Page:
JOURNAL ARTICLE

Increased anesthesia time using 2,2,2-tribromoethanol-chloral hydrate with low impact on mouse psychoacoustics

Kathleen J Maheras, Alexander Gow
Journal of Neuroscience Methods 2013 September 30, 219 (1): 61-9
23856212

BACKGROUND: To examine psychoacoustics in mice, we have used 2,2,2-tribromoethanol anesthesia in multiple studies. We find this drug is fast-acting and yields consistent results, providing 25-30 min of anesthesia. Our recent studies in binaural hearing prompted development of a regimen to anesthesia time to 1h. We tested a novel cocktail using 2,2,2-tribromoethanol coupled with low dose chloral hydrate to extend the effective anesthesia time.

NEW METHOD: We have established an intraperitoneal dosing regimen for 2,2,2-tribromoethanol-chloral hydrate anesthesia. To measure efficacy of the drug cocktail, we measured auditory brainstem responses (ABRs) at 10 min intervals to determine the effects on hearing thresholds and wave amplitudes and latencies.

RESULTS: This novel drug combination increases effective anesthesia to 1h. ABR Wave I amplitudes, but not latencies, are marginally suppressed. Additionally, amplitudes of the centrally derived Waves III and V show significant inter-animal variability that is independent of stimulus intensity. These data argue against the systematic suppression of ABRs by the drug cocktail.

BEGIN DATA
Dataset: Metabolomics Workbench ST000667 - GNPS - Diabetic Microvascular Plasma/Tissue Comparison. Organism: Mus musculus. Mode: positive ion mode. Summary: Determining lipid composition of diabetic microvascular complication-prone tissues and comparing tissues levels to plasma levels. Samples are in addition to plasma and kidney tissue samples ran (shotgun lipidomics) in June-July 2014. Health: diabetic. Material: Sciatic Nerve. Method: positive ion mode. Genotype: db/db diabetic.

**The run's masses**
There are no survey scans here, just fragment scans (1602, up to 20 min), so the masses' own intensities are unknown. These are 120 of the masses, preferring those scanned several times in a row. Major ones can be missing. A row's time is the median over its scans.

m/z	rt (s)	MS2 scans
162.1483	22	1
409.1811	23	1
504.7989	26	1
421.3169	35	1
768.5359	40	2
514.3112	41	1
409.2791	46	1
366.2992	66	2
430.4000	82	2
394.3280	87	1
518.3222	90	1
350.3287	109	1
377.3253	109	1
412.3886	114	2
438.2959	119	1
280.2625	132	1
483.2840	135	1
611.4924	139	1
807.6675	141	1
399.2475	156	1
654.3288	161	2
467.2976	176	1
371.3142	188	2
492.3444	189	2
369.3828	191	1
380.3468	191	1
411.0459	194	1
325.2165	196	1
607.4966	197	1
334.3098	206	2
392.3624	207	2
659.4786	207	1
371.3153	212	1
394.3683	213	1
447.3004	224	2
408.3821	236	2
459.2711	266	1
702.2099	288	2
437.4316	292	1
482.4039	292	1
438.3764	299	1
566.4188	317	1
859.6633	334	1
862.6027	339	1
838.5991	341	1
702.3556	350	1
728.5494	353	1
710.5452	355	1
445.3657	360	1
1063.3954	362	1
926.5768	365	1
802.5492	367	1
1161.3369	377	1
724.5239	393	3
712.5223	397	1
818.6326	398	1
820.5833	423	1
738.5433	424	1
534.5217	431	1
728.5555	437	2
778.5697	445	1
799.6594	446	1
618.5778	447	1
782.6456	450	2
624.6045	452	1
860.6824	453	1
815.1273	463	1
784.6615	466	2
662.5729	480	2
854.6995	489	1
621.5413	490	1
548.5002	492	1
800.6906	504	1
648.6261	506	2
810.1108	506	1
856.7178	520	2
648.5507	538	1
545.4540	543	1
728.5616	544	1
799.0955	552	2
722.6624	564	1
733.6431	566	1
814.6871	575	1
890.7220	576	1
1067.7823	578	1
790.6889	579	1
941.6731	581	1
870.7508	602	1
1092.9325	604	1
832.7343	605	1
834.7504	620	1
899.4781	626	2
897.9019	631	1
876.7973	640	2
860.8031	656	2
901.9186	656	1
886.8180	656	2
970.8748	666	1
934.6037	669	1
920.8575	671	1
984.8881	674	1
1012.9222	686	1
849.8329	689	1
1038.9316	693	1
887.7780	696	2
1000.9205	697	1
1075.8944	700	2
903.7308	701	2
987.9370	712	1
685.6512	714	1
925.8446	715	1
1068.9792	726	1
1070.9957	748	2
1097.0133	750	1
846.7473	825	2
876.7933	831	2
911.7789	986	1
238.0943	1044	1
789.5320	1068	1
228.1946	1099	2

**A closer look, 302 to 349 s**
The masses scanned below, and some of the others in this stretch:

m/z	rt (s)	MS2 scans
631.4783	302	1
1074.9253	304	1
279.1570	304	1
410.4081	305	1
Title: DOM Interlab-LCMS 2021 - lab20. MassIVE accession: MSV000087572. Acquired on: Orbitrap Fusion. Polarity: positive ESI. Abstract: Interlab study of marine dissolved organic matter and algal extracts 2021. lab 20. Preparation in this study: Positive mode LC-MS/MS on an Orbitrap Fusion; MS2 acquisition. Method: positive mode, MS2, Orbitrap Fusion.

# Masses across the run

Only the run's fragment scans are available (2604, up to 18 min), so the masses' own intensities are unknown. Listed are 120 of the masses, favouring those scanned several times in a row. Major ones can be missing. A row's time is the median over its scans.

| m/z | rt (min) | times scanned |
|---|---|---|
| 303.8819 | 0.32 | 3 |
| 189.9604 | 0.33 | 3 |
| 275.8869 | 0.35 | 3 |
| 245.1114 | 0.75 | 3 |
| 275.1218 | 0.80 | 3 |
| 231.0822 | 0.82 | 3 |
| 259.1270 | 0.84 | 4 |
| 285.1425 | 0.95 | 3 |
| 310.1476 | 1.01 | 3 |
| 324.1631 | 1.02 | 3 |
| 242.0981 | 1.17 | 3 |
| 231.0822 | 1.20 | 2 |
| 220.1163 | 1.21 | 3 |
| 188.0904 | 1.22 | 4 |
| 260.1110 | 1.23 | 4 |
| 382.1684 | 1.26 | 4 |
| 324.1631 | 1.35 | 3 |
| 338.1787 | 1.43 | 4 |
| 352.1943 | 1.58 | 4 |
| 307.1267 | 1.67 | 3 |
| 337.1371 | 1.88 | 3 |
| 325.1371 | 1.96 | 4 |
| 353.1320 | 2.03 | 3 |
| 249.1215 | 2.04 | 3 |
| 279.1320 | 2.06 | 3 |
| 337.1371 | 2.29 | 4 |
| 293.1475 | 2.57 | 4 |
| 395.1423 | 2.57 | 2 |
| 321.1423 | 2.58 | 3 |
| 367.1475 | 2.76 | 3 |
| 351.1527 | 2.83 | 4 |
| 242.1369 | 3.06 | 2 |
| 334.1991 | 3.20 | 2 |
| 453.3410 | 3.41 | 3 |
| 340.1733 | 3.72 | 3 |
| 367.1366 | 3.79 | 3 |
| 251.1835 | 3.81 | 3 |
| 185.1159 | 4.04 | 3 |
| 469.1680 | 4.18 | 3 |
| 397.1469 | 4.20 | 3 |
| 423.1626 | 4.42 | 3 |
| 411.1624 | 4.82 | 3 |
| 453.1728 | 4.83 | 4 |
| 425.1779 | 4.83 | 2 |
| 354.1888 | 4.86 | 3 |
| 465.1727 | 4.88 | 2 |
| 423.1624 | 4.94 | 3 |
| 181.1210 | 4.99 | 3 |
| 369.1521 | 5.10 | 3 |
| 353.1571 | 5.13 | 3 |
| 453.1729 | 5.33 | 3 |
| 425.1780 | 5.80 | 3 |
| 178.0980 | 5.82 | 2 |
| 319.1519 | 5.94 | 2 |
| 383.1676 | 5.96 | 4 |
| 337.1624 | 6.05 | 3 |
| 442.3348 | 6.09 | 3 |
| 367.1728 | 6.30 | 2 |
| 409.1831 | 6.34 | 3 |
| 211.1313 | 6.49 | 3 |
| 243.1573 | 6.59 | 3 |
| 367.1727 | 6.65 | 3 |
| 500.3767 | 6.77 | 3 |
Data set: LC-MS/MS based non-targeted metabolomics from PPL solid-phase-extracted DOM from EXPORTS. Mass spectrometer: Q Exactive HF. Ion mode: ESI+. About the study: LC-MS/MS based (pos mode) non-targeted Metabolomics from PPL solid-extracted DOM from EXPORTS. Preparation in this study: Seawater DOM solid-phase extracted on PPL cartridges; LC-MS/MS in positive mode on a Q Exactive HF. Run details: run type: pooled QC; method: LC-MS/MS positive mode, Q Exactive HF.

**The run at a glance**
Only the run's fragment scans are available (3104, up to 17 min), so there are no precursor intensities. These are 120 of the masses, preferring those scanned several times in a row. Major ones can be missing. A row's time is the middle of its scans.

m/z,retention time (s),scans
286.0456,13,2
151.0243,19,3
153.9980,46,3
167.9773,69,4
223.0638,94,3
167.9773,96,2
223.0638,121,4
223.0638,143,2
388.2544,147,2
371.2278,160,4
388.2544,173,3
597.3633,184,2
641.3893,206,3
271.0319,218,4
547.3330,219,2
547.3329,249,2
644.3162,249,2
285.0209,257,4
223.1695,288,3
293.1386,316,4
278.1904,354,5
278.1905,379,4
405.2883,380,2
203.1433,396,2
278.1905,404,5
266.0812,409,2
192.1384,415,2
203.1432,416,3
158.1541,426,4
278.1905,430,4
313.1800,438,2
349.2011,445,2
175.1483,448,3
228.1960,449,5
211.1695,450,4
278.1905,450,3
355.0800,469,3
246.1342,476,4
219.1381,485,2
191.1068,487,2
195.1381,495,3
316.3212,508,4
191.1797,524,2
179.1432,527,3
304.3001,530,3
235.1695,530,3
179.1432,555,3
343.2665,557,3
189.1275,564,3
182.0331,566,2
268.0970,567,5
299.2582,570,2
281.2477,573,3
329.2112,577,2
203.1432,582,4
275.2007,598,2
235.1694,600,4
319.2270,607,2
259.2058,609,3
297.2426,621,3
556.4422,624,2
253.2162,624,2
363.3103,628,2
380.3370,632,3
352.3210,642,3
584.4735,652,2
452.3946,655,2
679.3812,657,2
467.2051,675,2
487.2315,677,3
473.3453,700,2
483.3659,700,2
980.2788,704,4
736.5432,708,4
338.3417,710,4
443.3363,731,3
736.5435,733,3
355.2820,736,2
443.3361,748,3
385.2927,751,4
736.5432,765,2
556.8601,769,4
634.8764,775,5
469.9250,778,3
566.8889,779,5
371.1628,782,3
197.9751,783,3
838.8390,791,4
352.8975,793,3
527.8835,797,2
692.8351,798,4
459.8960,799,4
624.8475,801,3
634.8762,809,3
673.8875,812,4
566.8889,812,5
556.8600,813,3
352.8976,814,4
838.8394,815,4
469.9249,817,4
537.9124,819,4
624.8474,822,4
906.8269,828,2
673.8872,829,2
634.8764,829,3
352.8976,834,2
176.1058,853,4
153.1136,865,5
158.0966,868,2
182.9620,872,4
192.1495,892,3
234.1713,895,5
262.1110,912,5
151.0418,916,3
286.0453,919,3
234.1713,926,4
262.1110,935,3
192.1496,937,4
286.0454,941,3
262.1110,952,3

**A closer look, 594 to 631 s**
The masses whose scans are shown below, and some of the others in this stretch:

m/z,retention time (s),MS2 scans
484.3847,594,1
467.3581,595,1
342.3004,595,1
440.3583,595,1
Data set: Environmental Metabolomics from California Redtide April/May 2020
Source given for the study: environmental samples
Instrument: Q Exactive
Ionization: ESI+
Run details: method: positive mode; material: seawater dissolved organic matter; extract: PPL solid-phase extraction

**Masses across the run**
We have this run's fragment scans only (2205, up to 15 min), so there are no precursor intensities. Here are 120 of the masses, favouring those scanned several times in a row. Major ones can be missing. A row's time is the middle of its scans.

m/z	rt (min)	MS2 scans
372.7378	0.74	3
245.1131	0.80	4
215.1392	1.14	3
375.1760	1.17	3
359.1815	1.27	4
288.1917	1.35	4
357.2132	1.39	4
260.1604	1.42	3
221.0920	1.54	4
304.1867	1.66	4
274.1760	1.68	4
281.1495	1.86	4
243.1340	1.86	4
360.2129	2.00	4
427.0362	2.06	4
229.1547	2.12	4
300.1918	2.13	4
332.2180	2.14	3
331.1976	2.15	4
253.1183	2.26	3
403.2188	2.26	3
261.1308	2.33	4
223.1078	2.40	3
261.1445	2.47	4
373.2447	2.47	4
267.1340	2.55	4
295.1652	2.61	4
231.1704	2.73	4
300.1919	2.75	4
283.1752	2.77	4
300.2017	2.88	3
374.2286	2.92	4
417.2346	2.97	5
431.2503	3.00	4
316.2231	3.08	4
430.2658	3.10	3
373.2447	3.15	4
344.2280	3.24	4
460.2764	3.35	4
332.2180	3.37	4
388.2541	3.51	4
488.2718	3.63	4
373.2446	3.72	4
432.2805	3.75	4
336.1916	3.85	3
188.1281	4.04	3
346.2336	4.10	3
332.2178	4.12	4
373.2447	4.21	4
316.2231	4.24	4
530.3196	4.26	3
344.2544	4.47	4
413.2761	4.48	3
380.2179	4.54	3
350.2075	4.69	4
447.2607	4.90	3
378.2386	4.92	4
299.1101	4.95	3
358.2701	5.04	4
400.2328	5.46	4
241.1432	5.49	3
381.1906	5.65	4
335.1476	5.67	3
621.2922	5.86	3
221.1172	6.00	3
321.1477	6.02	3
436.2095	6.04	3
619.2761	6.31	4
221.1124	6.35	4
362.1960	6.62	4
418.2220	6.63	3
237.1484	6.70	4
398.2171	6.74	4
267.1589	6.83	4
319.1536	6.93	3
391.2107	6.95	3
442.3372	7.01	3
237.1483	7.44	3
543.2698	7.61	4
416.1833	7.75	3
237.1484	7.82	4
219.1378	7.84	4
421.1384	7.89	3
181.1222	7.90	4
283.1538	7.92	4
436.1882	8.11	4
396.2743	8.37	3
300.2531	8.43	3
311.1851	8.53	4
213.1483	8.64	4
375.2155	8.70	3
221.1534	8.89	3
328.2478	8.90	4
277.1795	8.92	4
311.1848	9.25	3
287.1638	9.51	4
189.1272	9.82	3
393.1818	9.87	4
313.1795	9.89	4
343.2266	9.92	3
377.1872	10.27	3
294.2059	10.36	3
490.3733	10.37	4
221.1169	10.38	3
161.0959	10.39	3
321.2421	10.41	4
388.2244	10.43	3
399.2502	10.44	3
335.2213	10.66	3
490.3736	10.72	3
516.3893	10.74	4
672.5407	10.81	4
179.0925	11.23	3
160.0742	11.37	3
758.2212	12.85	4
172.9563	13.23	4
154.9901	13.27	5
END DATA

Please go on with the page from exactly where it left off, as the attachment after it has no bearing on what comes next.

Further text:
COMPARISON WITH EXISTING METHODS: Using 2,2,2-tribromoethanol-chloral hydrate combination in psychoacoustic studies has several advantages over other drug cocktails, the most important being preservation of latencies from centrally- and peripherally-derived ABR waves. In addition, hearing thresholds are unchanged and wave amplitudes are not systematically suppressed, although they exhibit greater variability.

CONCLUSIONS: We demonstrate that 375 mg/kg 2,2,2-tribromoethanol followed after 5 min by 200mg/kg chloral hydrate provides an anesthesia time of 60 min, has negligible effects on ABR wave latencies and thresholds and non-systematic effects on amplitudes.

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